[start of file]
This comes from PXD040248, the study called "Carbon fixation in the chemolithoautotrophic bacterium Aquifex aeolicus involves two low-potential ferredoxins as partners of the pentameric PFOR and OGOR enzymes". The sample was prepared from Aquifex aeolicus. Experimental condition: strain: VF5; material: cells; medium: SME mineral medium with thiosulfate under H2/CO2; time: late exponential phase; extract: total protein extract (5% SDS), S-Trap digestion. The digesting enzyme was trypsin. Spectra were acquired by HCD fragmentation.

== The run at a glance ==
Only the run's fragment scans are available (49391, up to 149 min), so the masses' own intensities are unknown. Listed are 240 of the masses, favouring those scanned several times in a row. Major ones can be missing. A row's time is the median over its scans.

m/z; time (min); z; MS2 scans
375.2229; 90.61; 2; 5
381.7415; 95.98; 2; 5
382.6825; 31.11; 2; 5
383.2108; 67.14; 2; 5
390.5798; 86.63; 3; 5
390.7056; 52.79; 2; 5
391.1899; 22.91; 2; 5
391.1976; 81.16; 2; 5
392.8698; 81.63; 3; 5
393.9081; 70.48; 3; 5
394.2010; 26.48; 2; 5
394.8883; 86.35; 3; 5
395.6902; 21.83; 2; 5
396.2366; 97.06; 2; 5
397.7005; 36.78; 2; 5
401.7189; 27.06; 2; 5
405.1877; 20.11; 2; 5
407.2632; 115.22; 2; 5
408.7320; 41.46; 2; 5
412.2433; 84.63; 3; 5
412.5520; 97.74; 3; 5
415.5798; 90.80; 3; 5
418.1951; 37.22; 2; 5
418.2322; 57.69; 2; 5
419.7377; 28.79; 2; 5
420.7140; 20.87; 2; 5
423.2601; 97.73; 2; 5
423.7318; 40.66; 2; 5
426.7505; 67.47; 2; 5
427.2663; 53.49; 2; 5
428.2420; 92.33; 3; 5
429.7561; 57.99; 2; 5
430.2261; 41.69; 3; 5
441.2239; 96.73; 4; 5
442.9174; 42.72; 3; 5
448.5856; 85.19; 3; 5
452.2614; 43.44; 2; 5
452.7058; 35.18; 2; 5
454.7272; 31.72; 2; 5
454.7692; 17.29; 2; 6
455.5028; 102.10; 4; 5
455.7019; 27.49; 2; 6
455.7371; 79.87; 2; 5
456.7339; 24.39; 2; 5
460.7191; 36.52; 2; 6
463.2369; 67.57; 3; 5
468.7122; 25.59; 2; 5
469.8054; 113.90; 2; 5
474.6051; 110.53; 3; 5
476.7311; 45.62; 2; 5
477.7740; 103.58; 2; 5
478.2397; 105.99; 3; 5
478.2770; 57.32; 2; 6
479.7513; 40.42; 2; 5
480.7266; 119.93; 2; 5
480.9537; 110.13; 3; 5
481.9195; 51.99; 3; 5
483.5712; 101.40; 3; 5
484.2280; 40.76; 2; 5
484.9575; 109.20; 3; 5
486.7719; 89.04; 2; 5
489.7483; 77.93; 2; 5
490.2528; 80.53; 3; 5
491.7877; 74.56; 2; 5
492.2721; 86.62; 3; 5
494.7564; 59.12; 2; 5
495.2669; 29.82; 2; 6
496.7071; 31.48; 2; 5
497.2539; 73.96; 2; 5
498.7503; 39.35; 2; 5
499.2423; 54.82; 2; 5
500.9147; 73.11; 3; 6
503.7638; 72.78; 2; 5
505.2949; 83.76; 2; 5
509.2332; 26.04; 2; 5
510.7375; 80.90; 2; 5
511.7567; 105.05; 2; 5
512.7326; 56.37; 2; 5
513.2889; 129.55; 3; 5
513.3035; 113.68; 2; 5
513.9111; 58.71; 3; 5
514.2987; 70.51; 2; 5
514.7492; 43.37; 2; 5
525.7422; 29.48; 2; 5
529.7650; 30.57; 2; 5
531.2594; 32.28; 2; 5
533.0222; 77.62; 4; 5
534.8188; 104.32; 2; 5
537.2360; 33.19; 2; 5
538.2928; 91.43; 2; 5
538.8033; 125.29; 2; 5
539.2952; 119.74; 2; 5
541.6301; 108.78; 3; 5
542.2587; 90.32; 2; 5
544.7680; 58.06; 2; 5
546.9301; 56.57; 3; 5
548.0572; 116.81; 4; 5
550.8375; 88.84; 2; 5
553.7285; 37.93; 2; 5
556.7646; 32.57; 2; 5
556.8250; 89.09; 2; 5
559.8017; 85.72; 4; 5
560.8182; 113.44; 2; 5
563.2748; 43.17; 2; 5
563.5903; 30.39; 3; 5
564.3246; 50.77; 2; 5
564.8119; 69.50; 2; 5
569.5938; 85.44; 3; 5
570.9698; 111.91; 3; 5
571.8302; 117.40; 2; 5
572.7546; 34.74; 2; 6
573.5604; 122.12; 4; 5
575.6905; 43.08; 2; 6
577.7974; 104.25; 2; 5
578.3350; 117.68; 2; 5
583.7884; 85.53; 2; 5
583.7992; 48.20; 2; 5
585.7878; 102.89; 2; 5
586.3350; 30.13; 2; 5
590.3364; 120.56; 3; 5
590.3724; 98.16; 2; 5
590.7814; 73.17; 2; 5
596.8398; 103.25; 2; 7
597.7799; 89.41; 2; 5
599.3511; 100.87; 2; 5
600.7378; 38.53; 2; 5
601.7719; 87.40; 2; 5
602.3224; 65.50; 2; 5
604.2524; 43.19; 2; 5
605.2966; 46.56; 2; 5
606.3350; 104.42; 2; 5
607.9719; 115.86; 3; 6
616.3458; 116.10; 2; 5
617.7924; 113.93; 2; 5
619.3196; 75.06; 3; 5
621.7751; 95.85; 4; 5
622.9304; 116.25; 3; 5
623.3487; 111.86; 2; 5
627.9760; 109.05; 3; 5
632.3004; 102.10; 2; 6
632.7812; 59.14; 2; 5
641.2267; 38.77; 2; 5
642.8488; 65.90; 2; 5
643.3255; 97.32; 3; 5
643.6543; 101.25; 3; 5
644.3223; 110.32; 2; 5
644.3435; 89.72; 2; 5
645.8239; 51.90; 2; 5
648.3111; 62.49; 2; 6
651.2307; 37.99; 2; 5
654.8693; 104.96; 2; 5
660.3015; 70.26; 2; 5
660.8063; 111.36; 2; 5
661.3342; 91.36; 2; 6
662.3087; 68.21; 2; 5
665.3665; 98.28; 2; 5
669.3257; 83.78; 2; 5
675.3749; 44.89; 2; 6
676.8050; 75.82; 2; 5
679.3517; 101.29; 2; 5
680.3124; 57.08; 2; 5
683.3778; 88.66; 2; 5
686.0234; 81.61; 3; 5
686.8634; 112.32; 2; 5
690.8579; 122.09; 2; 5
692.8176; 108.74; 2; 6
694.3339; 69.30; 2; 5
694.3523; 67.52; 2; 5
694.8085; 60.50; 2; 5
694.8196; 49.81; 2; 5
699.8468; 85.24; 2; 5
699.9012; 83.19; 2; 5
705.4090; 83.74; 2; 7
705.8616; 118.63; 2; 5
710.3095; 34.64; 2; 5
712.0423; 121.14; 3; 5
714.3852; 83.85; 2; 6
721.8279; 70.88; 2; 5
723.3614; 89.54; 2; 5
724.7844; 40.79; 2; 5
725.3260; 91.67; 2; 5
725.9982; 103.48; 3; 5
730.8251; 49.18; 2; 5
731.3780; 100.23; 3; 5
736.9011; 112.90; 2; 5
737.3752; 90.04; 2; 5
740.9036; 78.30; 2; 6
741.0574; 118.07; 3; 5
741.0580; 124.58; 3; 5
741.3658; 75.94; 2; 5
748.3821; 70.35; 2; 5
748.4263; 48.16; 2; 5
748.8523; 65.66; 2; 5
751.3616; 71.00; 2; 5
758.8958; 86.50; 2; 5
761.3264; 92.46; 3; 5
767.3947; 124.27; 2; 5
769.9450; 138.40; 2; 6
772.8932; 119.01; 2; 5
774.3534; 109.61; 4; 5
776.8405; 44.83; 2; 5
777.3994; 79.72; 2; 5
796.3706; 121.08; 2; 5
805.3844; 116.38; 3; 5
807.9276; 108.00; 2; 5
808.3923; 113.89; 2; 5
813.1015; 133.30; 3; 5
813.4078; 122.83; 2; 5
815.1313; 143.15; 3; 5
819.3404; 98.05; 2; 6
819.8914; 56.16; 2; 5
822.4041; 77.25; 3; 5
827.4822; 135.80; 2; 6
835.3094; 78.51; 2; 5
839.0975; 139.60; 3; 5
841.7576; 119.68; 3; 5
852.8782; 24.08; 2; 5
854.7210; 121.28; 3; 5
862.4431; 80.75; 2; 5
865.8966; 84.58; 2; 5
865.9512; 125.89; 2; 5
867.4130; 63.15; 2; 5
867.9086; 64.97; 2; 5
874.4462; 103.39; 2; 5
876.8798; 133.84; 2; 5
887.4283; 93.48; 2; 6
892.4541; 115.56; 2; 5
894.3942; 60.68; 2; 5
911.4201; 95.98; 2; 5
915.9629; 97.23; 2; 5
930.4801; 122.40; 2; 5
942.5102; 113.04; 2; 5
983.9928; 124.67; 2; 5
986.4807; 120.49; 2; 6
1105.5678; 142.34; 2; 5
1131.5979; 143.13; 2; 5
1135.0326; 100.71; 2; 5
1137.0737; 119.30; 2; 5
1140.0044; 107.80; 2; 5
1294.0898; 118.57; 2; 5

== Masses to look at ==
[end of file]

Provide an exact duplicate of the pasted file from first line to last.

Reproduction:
This comes from PXD040248, the study called "Carbon fixation in the chemolithoautotrophic bacterium Aquifex aeolicus involves two low-potential ferredoxins as partners of the pentameric PFOR and OGOR enzymes". The sample was prepared from Aquifex aeolicus. Experimental condition: strain: VF5; material: cells; medium: SME mineral medium with thiosulfate under H2/CO2; time: late exponential phase; extract: total protein extract (5% SDS), S-Trap digestion. The digesting enzyme was trypsin. Spectra were acquired by HCD fragmentation.

== The run at a glance ==
Only the run's fragment scans are available (49391, up to 149 min), so the masses' own intensities are unknown. Listed are 240 of the masses, favouring those scanned several times in a row. Major ones can be missing. A row's time is the median over its scans.

m/z; time (min); z; MS2 scans
375.2229; 90.61; 2; 5
381.7415; 95.98; 2; 5
382.6825; 31.11; 2; 5
383.2108; 67.14; 2; 5
390.5798; 86.63; 3; 5
390.7056; 52.79; 2; 5
391.1899; 22.91; 2; 5
391.1976; 81.16; 2; 5
392.8698; 81.63; 3; 5
393.9081; 70.48; 3; 5
394.2010; 26.48; 2; 5
394.8883; 86.35; 3; 5
395.6902; 21.83; 2; 5
396.2366; 97.06; 2; 5
397.7005; 36.78; 2; 5
401.7189; 27.06; 2; 5
405.1877; 20.11; 2; 5
407.2632; 115.22; 2; 5
408.7320; 41.46; 2; 5
412.2433; 84.63; 3; 5
412.5520; 97.74; 3; 5
415.5798; 90.80; 3; 5
418.1951; 37.22; 2; 5
418.2322; 57.69; 2; 5
419.7377; 28.79; 2; 5
420.7140; 20.87; 2; 5
423.2601; 97.73; 2; 5
423.7318; 40.66; 2; 5
426.7505; 67.47; 2; 5
427.2663; 53.49; 2; 5
428.2420; 92.33; 3; 5
429.7561; 57.99; 2; 5
430.2261; 41.69; 3; 5
441.2239; 96.73; 4; 5
442.9174; 42.72; 3; 5
448.5856; 85.19; 3; 5
452.2614; 43.44; 2; 5
452.7058; 35.18; 2; 5
454.7272; 31.72; 2; 5
454.7692; 17.29; 2; 6
455.5028; 102.10; 4; 5
455.7019; 27.49; 2; 6
455.7371; 79.87; 2; 5
456.7339; 24.39; 2; 5
460.7191; 36.52; 2; 6
463.2369; 67.57; 3; 5
468.7122; 25.59; 2; 5
469.8054; 113.90; 2; 5
474.6051; 110.53; 3; 5
476.7311; 45.62; 2; 5
477.7740; 103.58; 2; 5
478.2397; 105.99; 3; 5
478.2770; 57.32; 2; 6
479.7513; 40.42; 2; 5
480.7266; 119.93; 2; 5
480.9537; 110.13; 3; 5
481.9195; 51.99; 3; 5
483.5712; 101.40; 3; 5
484.2280; 40.76; 2; 5
484.9575; 109.20; 3; 5
486.7719; 89.04; 2; 5
489.7483; 77.93; 2; 5
490.2528; 80.53; 3; 5
491.7877; 74.56; 2; 5
492.2721; 86.62; 3; 5
494.7564; 59.12; 2; 5
495.2669; 29.82; 2; 6
496.7071; 31.48; 2; 5
497.2539; 73.96; 2; 5
498.7503; 39.35; 2; 5
499.2423; 54.82; 2; 5
500.9147; 73.11; 3; 6
503.7638; 72.78; 2; 5
505.2949; 83.76; 2; 5
509.2332; 26.04; 2; 5
510.7375; 80.90; 2; 5
511.7567; 105.05; 2; 5
512.7326; 56.37; 2; 5
513.2889; 129.55; 3; 5
513.3035; 113.68; 2; 5
513.9111; 58.71; 3; 5
514.2987; 70.51; 2; 5
514.7492; 43.37; 2; 5
525.7422; 29.48; 2; 5
529.7650; 30.57; 2; 5
531.2594; 32.28; 2; 5
533.0222; 77.62; 4; 5
534.8188; 104.32; 2; 5
537.2360; 33.19; 2; 5
538.2928; 91.43; 2; 5
538.8033; 125.29; 2; 5
539.2952; 119.74; 2; 5
541.6301; 108.78; 3; 5
542.2587; 90.32; 2; 5
544.7680; 58.06; 2; 5
546.9301; 56.57; 3; 5
548.0572; 116.81; 4; 5
550.8375; 88.84; 2; 5
553.7285; 37.93; 2; 5
556.7646; 32.57; 2; 5
556.8250; 89.09; 2; 5
559.8017; 85.72; 4; 5
560.8182; 113.44; 2; 5
563.2748; 43.17; 2; 5
563.5903; 30.39; 3; 5
564.3246; 50.77; 2; 5
564.8119; 69.50; 2; 5
569.5938; 85.44; 3; 5
570.9698; 111.91; 3; 5
571.8302; 117.40; 2; 5
572.7546; 34.74; 2; 6
573.5604; 122.12; 4; 5
575.6905; 43.08; 2; 6
577.7974; 104.25; 2; 5
578.3350; 117.68; 2; 5
583.7884; 85.53; 2; 5
583.7992; 48.20; 2; 5
585.7878; 102.89; 2; 5
586.3350; 30.13; 2; 5
590.3364; 120.56; 3; 5
590.3724; 98.16; 2; 5
590.7814; 73.17; 2; 5
596.8398; 103.25; 2; 7
597.7799; 89.41; 2; 5
599.3511; 100.87; 2; 5
600.7378; 38.53; 2; 5
601.7719; 87.40; 2; 5
602.3224; 65.50; 2; 5
604.2524; 43.19; 2; 5
605.2966; 46.56; 2; 5
606.3350; 104.42; 2; 5
607.9719; 115.86; 3; 6
616.3458; 116.10; 2; 5
617.7924; 113.93; 2; 5
619.3196; 75.06; 3; 5
621.7751; 95.85; 4; 5
622.9304; 116.25; 3; 5
623.3487; 111.86; 2; 5
627.9760; 109.05; 3; 5
632.3004; 102.10; 2; 6
632.7812; 59.14; 2; 5
641.2267; 38.77; 2; 5
642.8488; 65.90; 2; 5
643.3255; 97.32; 3; 5
643.6543; 101.25; 3; 5
644.3223; 110.32; 2; 5
644.3435; 89.72; 2; 5
645.8239; 51.90; 2; 5
648.3111; 62.49; 2; 6
651.2307; 37.99; 2; 5
654.8693; 104.96; 2; 5
660.3015; 70.26; 2; 5
660.8063; 111.36; 2; 5
661.3342; 91.36; 2; 6
662.3087; 68.21; 2; 5
665.3665; 98.28; 2; 5
669.3257; 83.78; 2; 5
675.3749; 44.89; 2; 6
676.8050; 75.82; 2; 5
679.3517; 101.29; 2; 5
680.3124; 57.08; 2; 5
683.3778; 88.66; 2; 5
686.0234; 81.61; 3; 5
686.8634; 112.32; 2; 5
690.8579; 122.09; 2; 5
692.8176; 108.74; 2; 6
694.3339; 69.30; 2; 5
694.3523; 67.52; 2; 5
694.8085; 60.50; 2; 5
694.8196; 49.81; 2; 5
699.8468; 85.24; 2; 5
699.9012; 83.19; 2; 5
705.4090; 83.74; 2; 7
705.8616; 118.63; 2; 5
710.3095; 34.64; 2; 5
712.0423; 121.14; 3; 5
714.3852; 83.85; 2; 6
721.8279; 70.88; 2; 5
723.3614; 89.54; 2; 5
724.7844; 40.79; 2; 5
725.3260; 91.67; 2; 5
725.9982; 103.48; 3; 5
730.8251; 49.18; 2; 5
731.3780; 100.23; 3; 5
736.9011; 112.90; 2; 5
737.3752; 90.04; 2; 5
740.9036; 78.30; 2; 6
741.0574; 118.07; 3; 5
741.0580; 124.58; 3; 5
741.3658; 75.94; 2; 5
748.3821; 70.35; 2; 5
748.4263; 48.16; 2; 5
748.8523; 65.66; 2; 5
751.3616; 71.00; 2; 5
758.8958; 86.50; 2; 5
761.3264; 92.46; 3; 5
767.3947; 124.27; 2; 5
769.9450; 138.40; 2; 6
772.8932; 119.01; 2; 5
774.3534; 109.61; 4; 5
776.8405; 44.83; 2; 5
777.3994; 79.72; 2; 5
796.3706; 121.08; 2; 5
805.3844; 116.38; 3; 5
807.9276; 108.00; 2; 5
808.3923; 113.89; 2; 5
813.1015; 133.30; 3; 5
813.4078; 122.83; 2; 5
815.1313; 143.15; 3; 5
819.3404; 98.05; 2; 6
819.8914; 56.16; 2; 5
822.4041; 77.25; 3; 5
827.4822; 135.80; 2; 6
835.3094; 78.51; 2; 5
839.0975; 139.60; 3; 5
841.7576; 119.68; 3; 5
852.8782; 24.08; 2; 5
854.7210; 121.28; 3; 5
862.4431; 80.75; 2; 5
865.8966; 84.58; 2; 5
865.9512; 125.89; 2; 5
867.4130; 63.15; 2; 5
867.9086; 64.97; 2; 5
874.4462; 103.39; 2; 5
876.8798; 133.84; 2; 5
887.4283; 93.48; 2; 6
892.4541; 115.56; 2; 5
894.3942; 60.68; 2; 5
911.4201; 95.98; 2; 5
915.9629; 97.23; 2; 5
930.4801; 122.40; 2; 5
942.5102; 113.04; 2; 5
983.9928; 124.67; 2; 5
986.4807; 120.49; 2; 6
1105.5678; 142.34; 2; 5
1131.5979; 143.13; 2; 5
1135.0326; 100.71; 2; 5
1137.0737; 119.30; 2; 5
1140.0044; 107.80; 2; 5
1294.0898; 118.57; 2; 5

== Masses to look at ==